Every day fibromuscular dysplasia patients connect with one another in a Facebook group facilitated by the international, nonprofit organization FMD Chat, of which I am founder. Every day this group of patients checks in on one another. Every day group members discuss how they're feeling—physically and emotionally. Every day we share test results.

Every day we wonder why no doctor seems more interested in the similarities that are found in our stories. Every day we hope that rather than doctors calculating the percent of patients reporting certain vascular events or peering at biopsies and DNA samples that a doctor will ask us how we feel. Every day we hope for a treatment—much less a cure. Every day we are disappointed.

It grows more difficult not to become bitter.

Fibromuscular dysplasia (FMD) is a noninflammatory, nonatherosclerotic arterial disease that is most commonly seen in women. It may present at any age, but is more commonly discovered when the patient is between the ages of 20 and 60 years old. Just nearly a year ago, on January 30, 2012, I wrote about a FMD patient registry—which so far has cost more than $180,000—and at the time had yet to reveal any information that was necessarily "news" to the medical or patient community—at least those who were familiar with the disease. Of the first 339 patients enrolled, patients reported high blood pressure (66 percent); headaches (53 percent); rhythmic ringing in ears (30 percent); dizziness (28 percent); a whooshing sound in the ear (24 percent); neck pain (22 percent), according to data released at the International Symposium on Endovascular Therapy

Per Dr. Jeffrey Olin's presentation at ISET, "there has been virtually no new information in the last 30 years" regarding FMD, as the result of "small case series, case reports (the majority of published papers are single case reports), nothing on pathogenesis, little on genetics, nothing on imaging, little on methods of angioplasty, no new classification since Mayo Clinic 40 years ago." In saying as much, Olin does a bit of a disservice to his own prior publications on FMD and publications by those doctors oft associated with FMD. However, the 2012 conclusions drawn from the registry were widely familiar—FMD is often found by accident after a stroke or transient ischemic attack; it should be looked for in young patients with high blood pressure or migraine-type headaches; it can be diagnosed with angiography, CTA, or MRA; angioplasty can be used to open up affected arteries if done early enough; lood thinners and antiplatelet drugs may be prescribed; FMD can lead to a tear in the artery or permanent kidney damage; it is unclear what causes FMD; FMD is an underdiagnosed disease.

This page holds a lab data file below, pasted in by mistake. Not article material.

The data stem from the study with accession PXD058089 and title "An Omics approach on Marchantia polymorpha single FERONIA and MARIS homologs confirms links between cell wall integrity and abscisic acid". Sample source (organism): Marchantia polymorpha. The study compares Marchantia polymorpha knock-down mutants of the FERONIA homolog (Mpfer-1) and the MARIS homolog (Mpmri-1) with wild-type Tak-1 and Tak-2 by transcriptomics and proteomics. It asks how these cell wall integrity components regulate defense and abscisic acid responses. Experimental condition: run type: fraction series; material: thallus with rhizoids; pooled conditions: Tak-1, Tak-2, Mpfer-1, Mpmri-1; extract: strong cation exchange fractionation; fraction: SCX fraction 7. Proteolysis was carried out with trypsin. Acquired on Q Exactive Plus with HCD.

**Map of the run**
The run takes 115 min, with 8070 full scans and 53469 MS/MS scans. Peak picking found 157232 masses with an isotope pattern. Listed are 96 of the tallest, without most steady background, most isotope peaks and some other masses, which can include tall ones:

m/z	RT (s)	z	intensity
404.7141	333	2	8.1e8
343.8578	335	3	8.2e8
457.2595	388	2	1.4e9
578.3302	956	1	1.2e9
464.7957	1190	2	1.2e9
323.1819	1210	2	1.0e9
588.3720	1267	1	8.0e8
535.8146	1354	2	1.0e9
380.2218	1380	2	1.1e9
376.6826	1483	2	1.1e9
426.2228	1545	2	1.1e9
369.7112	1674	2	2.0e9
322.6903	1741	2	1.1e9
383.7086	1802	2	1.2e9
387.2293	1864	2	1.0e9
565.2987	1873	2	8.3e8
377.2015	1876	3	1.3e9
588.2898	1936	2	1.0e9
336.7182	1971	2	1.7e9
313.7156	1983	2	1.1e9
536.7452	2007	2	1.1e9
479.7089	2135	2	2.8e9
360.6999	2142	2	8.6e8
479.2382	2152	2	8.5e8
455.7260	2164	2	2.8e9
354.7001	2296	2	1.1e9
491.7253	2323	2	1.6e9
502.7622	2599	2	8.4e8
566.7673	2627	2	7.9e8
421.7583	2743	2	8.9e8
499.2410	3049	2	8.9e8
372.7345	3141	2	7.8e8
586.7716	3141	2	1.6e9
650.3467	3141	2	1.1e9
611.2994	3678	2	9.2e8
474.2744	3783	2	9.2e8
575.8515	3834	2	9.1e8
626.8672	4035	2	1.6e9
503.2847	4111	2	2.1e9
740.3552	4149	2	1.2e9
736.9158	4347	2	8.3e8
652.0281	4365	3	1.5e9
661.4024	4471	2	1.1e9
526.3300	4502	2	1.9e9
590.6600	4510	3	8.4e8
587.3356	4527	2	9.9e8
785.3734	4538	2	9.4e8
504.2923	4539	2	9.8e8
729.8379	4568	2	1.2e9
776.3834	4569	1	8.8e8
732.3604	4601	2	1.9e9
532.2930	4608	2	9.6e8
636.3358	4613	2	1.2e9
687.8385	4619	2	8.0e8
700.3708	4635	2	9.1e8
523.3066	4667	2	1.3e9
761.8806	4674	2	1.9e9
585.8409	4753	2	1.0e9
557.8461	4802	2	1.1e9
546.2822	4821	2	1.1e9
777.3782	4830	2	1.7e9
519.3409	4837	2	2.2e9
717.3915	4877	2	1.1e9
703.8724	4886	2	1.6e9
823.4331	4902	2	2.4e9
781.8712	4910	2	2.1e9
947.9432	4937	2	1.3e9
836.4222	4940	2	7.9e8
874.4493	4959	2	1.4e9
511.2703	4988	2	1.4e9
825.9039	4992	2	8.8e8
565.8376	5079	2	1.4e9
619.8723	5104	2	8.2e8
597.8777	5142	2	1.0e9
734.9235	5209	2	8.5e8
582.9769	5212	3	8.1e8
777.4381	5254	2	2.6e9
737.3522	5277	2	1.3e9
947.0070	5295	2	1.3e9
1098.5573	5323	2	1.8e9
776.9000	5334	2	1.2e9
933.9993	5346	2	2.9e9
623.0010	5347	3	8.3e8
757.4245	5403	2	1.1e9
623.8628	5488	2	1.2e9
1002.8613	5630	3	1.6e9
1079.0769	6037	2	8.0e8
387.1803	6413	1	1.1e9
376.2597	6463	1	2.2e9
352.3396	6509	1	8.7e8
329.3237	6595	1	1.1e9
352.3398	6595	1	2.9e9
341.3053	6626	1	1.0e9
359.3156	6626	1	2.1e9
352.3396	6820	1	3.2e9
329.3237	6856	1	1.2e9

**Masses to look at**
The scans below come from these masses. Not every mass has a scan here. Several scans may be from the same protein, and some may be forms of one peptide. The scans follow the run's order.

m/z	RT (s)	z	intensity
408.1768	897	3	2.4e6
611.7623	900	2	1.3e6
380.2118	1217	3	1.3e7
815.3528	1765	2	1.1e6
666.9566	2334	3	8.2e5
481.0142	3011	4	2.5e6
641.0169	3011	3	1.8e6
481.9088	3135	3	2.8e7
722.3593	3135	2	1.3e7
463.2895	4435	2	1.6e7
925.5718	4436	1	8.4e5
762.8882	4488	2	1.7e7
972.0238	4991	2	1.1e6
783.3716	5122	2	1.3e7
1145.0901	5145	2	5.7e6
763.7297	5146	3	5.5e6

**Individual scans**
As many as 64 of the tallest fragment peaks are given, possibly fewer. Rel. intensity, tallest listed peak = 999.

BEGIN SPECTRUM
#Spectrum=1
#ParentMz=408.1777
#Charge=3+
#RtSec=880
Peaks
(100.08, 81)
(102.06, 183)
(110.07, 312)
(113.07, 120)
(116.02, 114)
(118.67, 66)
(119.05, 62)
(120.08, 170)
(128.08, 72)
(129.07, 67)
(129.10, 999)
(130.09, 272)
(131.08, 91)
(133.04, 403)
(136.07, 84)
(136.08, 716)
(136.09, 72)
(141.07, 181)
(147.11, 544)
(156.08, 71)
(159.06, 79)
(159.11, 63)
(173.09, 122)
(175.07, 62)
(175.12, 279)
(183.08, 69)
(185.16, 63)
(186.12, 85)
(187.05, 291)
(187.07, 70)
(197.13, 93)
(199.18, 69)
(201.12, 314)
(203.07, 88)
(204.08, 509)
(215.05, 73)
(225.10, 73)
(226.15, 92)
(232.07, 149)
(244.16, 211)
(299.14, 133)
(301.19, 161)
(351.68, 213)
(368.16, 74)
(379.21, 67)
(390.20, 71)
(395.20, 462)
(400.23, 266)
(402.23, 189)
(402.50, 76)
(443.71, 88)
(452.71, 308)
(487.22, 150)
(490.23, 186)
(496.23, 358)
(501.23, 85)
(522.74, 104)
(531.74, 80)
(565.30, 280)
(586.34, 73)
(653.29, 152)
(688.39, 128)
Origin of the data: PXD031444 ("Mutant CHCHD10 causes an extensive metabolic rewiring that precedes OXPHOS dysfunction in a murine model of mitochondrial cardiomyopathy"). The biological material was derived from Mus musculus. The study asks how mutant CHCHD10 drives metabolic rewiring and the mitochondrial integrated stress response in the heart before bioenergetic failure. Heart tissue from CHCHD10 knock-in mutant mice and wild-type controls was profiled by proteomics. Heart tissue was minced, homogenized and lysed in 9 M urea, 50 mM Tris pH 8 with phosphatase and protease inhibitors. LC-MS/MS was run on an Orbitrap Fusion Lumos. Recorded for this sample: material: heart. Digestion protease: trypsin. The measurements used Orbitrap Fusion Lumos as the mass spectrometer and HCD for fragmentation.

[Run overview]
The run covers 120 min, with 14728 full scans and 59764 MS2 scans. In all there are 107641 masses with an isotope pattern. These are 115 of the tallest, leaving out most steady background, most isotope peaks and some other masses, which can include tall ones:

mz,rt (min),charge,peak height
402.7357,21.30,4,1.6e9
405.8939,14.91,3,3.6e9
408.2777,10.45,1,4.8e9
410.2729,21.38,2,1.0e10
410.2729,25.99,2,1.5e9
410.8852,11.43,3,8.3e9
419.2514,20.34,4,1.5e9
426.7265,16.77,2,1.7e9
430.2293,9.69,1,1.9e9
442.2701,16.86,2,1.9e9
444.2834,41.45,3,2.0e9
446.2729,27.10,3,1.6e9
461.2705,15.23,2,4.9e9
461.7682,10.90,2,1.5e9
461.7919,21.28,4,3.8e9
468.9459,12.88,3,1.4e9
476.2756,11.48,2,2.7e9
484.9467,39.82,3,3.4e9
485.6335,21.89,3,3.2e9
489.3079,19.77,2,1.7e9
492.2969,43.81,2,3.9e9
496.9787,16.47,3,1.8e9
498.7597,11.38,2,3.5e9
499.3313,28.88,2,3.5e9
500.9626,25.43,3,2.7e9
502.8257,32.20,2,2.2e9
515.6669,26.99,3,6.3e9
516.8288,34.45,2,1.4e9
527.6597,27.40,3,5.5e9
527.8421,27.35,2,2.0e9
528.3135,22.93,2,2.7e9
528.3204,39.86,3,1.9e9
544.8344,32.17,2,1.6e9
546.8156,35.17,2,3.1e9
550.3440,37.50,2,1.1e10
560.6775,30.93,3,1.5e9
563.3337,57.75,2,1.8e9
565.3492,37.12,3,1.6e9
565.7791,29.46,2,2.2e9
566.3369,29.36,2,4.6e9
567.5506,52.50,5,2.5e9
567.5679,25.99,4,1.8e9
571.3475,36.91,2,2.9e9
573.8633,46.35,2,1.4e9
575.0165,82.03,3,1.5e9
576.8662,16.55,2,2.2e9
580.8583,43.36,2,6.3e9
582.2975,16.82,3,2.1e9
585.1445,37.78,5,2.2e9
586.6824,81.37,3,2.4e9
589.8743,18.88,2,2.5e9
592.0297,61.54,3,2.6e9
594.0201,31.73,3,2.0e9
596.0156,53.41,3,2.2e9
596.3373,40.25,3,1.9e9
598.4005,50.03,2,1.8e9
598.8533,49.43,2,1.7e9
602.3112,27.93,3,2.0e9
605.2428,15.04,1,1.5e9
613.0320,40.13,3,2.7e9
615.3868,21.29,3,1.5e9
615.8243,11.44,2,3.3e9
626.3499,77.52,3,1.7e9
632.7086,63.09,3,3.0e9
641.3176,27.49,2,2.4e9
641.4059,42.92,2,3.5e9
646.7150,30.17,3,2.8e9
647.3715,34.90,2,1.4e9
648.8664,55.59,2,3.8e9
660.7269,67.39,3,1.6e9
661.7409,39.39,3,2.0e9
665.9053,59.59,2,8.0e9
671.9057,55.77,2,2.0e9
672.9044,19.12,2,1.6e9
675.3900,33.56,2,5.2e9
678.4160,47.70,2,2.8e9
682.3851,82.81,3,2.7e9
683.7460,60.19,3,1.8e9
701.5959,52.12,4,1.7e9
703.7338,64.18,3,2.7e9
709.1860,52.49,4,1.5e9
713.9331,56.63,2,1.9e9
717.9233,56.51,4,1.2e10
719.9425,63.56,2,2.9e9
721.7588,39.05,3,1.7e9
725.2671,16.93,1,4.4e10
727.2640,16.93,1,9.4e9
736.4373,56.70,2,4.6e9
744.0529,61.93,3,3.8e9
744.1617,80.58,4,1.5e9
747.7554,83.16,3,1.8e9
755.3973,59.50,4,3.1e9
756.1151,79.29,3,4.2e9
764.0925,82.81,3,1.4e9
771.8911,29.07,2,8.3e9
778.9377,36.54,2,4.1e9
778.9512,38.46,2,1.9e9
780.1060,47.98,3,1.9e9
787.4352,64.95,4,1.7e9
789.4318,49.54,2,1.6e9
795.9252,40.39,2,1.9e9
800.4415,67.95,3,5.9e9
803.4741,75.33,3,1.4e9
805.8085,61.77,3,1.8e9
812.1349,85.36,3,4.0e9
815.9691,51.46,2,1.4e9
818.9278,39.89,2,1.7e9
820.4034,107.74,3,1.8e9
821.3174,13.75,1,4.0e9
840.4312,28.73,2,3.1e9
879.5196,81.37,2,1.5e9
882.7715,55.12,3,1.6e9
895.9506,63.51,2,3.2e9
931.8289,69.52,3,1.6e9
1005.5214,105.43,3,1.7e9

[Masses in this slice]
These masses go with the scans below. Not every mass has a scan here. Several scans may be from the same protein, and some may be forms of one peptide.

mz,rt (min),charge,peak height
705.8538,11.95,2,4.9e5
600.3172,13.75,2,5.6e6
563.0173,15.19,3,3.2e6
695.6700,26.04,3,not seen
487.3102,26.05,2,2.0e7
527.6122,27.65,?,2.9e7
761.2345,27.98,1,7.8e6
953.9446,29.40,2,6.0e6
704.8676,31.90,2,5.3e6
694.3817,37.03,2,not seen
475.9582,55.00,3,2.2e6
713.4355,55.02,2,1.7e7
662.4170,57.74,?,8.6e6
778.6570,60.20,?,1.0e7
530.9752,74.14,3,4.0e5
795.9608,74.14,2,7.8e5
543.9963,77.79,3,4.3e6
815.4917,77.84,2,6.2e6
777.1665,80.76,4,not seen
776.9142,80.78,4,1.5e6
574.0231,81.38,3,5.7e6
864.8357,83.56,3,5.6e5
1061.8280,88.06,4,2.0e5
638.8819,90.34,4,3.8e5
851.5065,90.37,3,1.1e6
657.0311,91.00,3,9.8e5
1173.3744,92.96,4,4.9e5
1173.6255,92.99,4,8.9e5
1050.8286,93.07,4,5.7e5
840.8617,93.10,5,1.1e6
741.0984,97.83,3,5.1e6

For patients to enroll in the registry they must travel to one of a handful of participating centers. Of the 339 patients included in the ISET report 148 were enrolled at the Cleveland Clinic in Ohio; 68 at Mount Sinai in New York; 35 at the University of Michigan; 32 at Alliance Health in South Carolina; 20 at North Central Heart in South Dakota; 18 at Ochsner in Louisiana; 18 at the Mayo Clinic. Data indicates that 328 procedures were performed on 171 of the patients enrolled, with 54.3 percent receiving Percutaneous Transluminal Angioplasty; 21.3 percent receiving Percutaneous Transluminal Angioplasty and Stenting; 8.8 percent receiving a vascular bypass; 4.9 percent receiving endovascular repair of an aneurysm; 2.7 percent receiving open surgical aneurysm repair; and 7.9 percent in the "other" category for therapeutic procedures. Of these 171 patients, 73.2 percent's target vessel was the renal artery.